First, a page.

Since certainty of pronunciation is not now attainable, there seems to be no reason for abandoning in English the well-known form “Jehovah” in favor of some other suggested pronunciation. If such a change were made, then, to be consistent, changes should be made in the spelling and pronunciation of a host of other names found in the Scriptures: Jeremiah would be changed to Yir·meyahʹ, Isaiah would become Yeshaʽ·yaʹhu, and Jesus would be either Yehoh·shuʹaʽ (as in Hebrew) or I·e·sousʹ (as in Greek). The purpose of words is to transmit thoughts; in English the name Jehovah identifies the true God, transmitting this thought more satisfactorily today than any of the suggested substitutes.

     

    1. 4Jah2me

      4Jah2me

      But God's name has a deeper meaning so therefore it is more important to get it right. 

      What is funny is you calling Yahweh a 'substitute' when in fact it is Jehovah which is the substitute for Yahweh. 

  2. On Tuesday April 28th 2015, a man named Franklin Minaar, member of the Branch church went to the East London South Africa zoo, climbed over the wall of the lion’s enclosure, walked up to the lions and said, “Let the battle begin.” He was mauled to death. According to his sister Audrey Minaar he was a very religious man, and said her brother had previously been treated for mental illness at Cecilia Makiwane Hospital. For some reason or other, his Bible was found in the in the same old age home where I am. The owner allowed me to keep it. With the exception of a few chapters in Kings and Chronicles, he went through the entire Bible, changing the word God into “El”, (Gen. 1:1) Lord God into “Yahweh” (Gen. 2:4). At the bottom of the page in Afrikaans, he wrote, “HWHY” (JHWH reversed) “Because the Israelite text was from right to left.” From there onwards he used Tippex to blot out every text containing words, Lord or God and wrote Yahweh using at first a red pen, and later black. In the Greek scriptures he also used Tippex to blot out the word “Jesus” and wrote “Yahoshua”. Seeing that I’m going on 90 years old, I asked a much younger friend of mine, to keep his Bible until the resurrection. Imagine how happy Mr. Minaar would be when hears that we kept his Bible. He will have two new friends to teach him all that transpired since his death. My friend will also be keeping my Scofield Reference Bible which was used when anointed brother Andrew Jack studied with me during 1956. Jack, Andrew: yb07 183 (dx86-16 Latvia) w09 7/15 p. 24 Ninety Years Ago I Began to ‘Remember My Grand Creator’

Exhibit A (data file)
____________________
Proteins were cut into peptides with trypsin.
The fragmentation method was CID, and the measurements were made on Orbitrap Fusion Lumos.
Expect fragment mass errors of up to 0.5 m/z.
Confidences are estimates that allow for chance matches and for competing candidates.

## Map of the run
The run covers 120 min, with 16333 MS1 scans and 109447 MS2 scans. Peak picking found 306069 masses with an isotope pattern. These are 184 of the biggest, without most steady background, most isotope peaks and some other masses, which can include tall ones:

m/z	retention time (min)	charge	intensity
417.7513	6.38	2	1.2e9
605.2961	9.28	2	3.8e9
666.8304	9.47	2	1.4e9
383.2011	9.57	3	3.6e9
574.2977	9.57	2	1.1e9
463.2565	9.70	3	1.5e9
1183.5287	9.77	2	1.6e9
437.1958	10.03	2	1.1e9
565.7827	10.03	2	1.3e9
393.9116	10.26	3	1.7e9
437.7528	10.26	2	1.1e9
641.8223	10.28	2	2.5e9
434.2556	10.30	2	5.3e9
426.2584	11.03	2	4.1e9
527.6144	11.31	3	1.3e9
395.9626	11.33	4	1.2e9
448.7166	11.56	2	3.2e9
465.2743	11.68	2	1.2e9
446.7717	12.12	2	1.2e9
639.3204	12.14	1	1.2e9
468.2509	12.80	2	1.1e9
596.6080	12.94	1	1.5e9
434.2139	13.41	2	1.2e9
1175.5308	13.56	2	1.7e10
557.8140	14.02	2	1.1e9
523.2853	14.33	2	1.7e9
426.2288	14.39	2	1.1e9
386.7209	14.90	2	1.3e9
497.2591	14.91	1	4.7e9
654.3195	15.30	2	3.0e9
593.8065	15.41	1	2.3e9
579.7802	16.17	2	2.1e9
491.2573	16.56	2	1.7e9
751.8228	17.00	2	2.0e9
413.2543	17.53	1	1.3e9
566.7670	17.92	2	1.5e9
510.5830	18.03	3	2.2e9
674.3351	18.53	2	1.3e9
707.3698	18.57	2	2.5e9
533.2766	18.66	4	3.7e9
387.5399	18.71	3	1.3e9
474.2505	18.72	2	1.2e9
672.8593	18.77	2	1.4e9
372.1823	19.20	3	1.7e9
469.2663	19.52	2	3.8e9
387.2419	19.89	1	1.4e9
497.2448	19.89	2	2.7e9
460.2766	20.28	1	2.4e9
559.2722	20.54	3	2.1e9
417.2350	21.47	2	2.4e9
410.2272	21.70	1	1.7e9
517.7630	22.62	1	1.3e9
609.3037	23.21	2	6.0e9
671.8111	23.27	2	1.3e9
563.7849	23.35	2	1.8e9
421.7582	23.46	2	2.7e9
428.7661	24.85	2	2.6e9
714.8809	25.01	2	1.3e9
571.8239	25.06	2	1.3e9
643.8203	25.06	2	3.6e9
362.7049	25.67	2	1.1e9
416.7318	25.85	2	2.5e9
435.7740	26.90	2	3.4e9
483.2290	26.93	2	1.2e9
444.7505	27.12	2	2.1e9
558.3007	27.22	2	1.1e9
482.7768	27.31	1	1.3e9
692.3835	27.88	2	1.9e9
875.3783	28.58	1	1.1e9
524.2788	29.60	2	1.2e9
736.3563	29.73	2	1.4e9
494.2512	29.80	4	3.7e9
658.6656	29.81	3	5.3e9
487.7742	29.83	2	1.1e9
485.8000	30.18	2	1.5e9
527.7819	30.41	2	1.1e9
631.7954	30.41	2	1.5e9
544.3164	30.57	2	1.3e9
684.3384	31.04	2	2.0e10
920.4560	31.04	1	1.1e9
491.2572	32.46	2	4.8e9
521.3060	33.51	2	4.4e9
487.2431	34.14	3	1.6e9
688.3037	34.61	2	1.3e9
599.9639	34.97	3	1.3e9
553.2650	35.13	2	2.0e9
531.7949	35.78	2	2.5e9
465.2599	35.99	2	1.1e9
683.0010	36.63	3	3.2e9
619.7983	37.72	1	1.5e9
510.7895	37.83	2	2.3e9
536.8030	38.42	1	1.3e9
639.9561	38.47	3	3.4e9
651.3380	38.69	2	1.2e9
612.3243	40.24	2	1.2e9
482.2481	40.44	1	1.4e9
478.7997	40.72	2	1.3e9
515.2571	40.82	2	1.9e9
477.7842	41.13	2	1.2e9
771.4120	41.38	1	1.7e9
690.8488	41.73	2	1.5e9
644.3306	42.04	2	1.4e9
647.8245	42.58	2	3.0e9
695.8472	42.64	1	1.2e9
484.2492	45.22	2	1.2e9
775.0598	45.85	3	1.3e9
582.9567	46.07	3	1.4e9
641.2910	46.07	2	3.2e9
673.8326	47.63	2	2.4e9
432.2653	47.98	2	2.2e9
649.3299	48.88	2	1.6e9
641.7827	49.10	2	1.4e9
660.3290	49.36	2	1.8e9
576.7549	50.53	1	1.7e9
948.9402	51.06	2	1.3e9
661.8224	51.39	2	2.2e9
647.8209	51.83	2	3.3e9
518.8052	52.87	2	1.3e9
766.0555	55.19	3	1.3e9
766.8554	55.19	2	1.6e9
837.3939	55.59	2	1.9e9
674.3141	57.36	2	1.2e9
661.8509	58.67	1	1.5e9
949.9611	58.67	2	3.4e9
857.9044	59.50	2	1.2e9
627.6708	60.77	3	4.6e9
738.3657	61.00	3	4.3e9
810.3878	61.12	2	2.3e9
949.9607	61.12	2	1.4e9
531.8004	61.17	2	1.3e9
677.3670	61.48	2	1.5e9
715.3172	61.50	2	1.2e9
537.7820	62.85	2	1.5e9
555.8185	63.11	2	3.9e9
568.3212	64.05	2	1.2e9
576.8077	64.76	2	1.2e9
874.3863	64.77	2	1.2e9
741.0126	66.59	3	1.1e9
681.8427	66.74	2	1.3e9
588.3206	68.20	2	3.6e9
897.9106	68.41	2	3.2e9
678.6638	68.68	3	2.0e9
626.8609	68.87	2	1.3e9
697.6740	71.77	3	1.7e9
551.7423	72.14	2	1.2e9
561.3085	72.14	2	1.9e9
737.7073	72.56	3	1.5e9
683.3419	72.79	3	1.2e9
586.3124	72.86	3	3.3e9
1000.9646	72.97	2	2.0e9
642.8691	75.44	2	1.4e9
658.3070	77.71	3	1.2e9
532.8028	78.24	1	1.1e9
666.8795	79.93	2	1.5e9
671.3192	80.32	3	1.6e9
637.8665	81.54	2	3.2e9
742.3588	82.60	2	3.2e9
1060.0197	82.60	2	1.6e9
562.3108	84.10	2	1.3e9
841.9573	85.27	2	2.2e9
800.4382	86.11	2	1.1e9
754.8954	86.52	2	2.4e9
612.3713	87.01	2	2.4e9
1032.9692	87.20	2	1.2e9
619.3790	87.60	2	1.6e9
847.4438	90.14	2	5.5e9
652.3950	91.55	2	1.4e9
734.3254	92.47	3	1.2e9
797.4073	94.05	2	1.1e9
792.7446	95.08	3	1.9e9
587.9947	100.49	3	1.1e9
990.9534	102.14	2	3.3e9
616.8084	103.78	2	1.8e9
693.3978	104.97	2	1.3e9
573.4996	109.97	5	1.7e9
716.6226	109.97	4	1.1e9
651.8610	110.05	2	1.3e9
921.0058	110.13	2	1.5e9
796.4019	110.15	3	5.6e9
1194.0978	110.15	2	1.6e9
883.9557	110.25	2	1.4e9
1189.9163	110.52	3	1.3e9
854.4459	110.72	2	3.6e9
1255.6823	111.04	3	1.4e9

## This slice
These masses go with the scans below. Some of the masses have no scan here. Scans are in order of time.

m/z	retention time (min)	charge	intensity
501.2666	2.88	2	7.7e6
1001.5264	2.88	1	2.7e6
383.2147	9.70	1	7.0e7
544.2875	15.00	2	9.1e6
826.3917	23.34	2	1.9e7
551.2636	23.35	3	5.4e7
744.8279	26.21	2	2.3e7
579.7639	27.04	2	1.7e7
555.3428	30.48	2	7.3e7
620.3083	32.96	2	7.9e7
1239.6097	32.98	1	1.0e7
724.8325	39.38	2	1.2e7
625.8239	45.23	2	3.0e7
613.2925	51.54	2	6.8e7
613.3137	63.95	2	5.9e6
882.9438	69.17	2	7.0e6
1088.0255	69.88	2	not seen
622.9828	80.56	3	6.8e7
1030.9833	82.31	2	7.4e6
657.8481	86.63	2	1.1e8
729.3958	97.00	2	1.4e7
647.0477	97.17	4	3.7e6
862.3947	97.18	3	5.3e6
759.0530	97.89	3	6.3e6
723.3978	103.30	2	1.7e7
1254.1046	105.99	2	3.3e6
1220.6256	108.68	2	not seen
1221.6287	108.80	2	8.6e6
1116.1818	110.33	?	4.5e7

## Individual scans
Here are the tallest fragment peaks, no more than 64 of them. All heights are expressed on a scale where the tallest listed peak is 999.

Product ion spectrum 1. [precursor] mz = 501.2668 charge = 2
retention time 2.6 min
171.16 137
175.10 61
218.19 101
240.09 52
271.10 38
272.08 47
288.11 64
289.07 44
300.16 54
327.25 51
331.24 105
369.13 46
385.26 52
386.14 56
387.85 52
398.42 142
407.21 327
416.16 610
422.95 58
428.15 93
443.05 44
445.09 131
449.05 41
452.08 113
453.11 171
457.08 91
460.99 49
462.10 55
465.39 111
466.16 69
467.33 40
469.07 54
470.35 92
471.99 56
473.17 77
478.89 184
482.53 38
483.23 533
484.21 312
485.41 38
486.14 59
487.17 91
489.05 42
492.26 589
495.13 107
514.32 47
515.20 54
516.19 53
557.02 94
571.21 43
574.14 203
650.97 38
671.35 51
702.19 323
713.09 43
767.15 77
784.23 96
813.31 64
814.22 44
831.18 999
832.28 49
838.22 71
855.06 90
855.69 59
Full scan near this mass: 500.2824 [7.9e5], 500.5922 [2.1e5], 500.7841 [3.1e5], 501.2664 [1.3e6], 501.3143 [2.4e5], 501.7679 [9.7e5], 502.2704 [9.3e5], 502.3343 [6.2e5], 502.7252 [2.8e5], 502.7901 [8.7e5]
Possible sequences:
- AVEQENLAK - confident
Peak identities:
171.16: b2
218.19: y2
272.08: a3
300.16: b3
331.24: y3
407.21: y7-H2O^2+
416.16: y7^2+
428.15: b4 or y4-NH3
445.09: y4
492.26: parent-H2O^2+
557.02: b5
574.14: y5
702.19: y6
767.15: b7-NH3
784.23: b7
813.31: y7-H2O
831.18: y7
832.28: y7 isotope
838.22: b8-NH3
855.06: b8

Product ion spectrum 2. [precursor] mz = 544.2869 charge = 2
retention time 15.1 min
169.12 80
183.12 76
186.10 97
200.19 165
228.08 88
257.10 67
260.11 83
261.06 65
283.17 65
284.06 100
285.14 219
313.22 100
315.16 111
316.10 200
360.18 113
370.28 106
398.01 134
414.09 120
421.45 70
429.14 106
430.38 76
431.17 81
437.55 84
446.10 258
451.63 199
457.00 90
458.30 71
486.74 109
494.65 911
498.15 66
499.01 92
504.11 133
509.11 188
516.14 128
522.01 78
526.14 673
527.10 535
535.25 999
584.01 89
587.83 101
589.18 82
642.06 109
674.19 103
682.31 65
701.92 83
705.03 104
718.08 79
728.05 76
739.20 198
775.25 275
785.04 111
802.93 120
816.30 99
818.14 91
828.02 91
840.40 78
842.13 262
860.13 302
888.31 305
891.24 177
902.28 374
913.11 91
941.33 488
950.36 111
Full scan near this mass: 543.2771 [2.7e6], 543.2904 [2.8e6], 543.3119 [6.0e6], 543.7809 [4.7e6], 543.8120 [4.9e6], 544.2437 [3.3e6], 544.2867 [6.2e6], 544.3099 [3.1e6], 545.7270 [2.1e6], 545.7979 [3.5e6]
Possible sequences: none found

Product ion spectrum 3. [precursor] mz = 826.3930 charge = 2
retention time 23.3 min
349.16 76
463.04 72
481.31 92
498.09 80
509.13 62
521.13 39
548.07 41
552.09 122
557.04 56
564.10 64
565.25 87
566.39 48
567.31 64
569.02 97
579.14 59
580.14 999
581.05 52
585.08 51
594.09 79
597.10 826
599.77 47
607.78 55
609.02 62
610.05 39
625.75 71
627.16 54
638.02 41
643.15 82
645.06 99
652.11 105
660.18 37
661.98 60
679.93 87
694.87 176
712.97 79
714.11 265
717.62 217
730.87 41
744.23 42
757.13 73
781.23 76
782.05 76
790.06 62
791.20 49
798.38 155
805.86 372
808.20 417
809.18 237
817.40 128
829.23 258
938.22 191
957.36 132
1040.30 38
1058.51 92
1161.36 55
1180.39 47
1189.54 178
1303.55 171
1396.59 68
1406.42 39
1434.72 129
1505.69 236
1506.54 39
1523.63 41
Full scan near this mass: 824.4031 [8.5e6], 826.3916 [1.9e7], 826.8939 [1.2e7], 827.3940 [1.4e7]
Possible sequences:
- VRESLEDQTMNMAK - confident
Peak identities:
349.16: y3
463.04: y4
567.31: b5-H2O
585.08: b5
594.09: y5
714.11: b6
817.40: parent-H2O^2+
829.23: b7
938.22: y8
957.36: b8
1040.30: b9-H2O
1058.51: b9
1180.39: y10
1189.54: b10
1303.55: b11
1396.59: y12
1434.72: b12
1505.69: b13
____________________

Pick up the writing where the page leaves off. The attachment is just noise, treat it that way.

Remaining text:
3. Here in East London, South Africa a few years ago a man who was very religious had slight mental problem. The church he belonged to could either not assist, or he did not properly state his problems. In desperation he went to the East London zoo, climbed over the wall of the lion enclosure, walked up to the resting lions and said "Let the battle begin. "The lions killed him." I will not disclose his name, but he may have lived at the same old age home where I am, because I found his Bible. The owner of the old age allowed me to have the Bible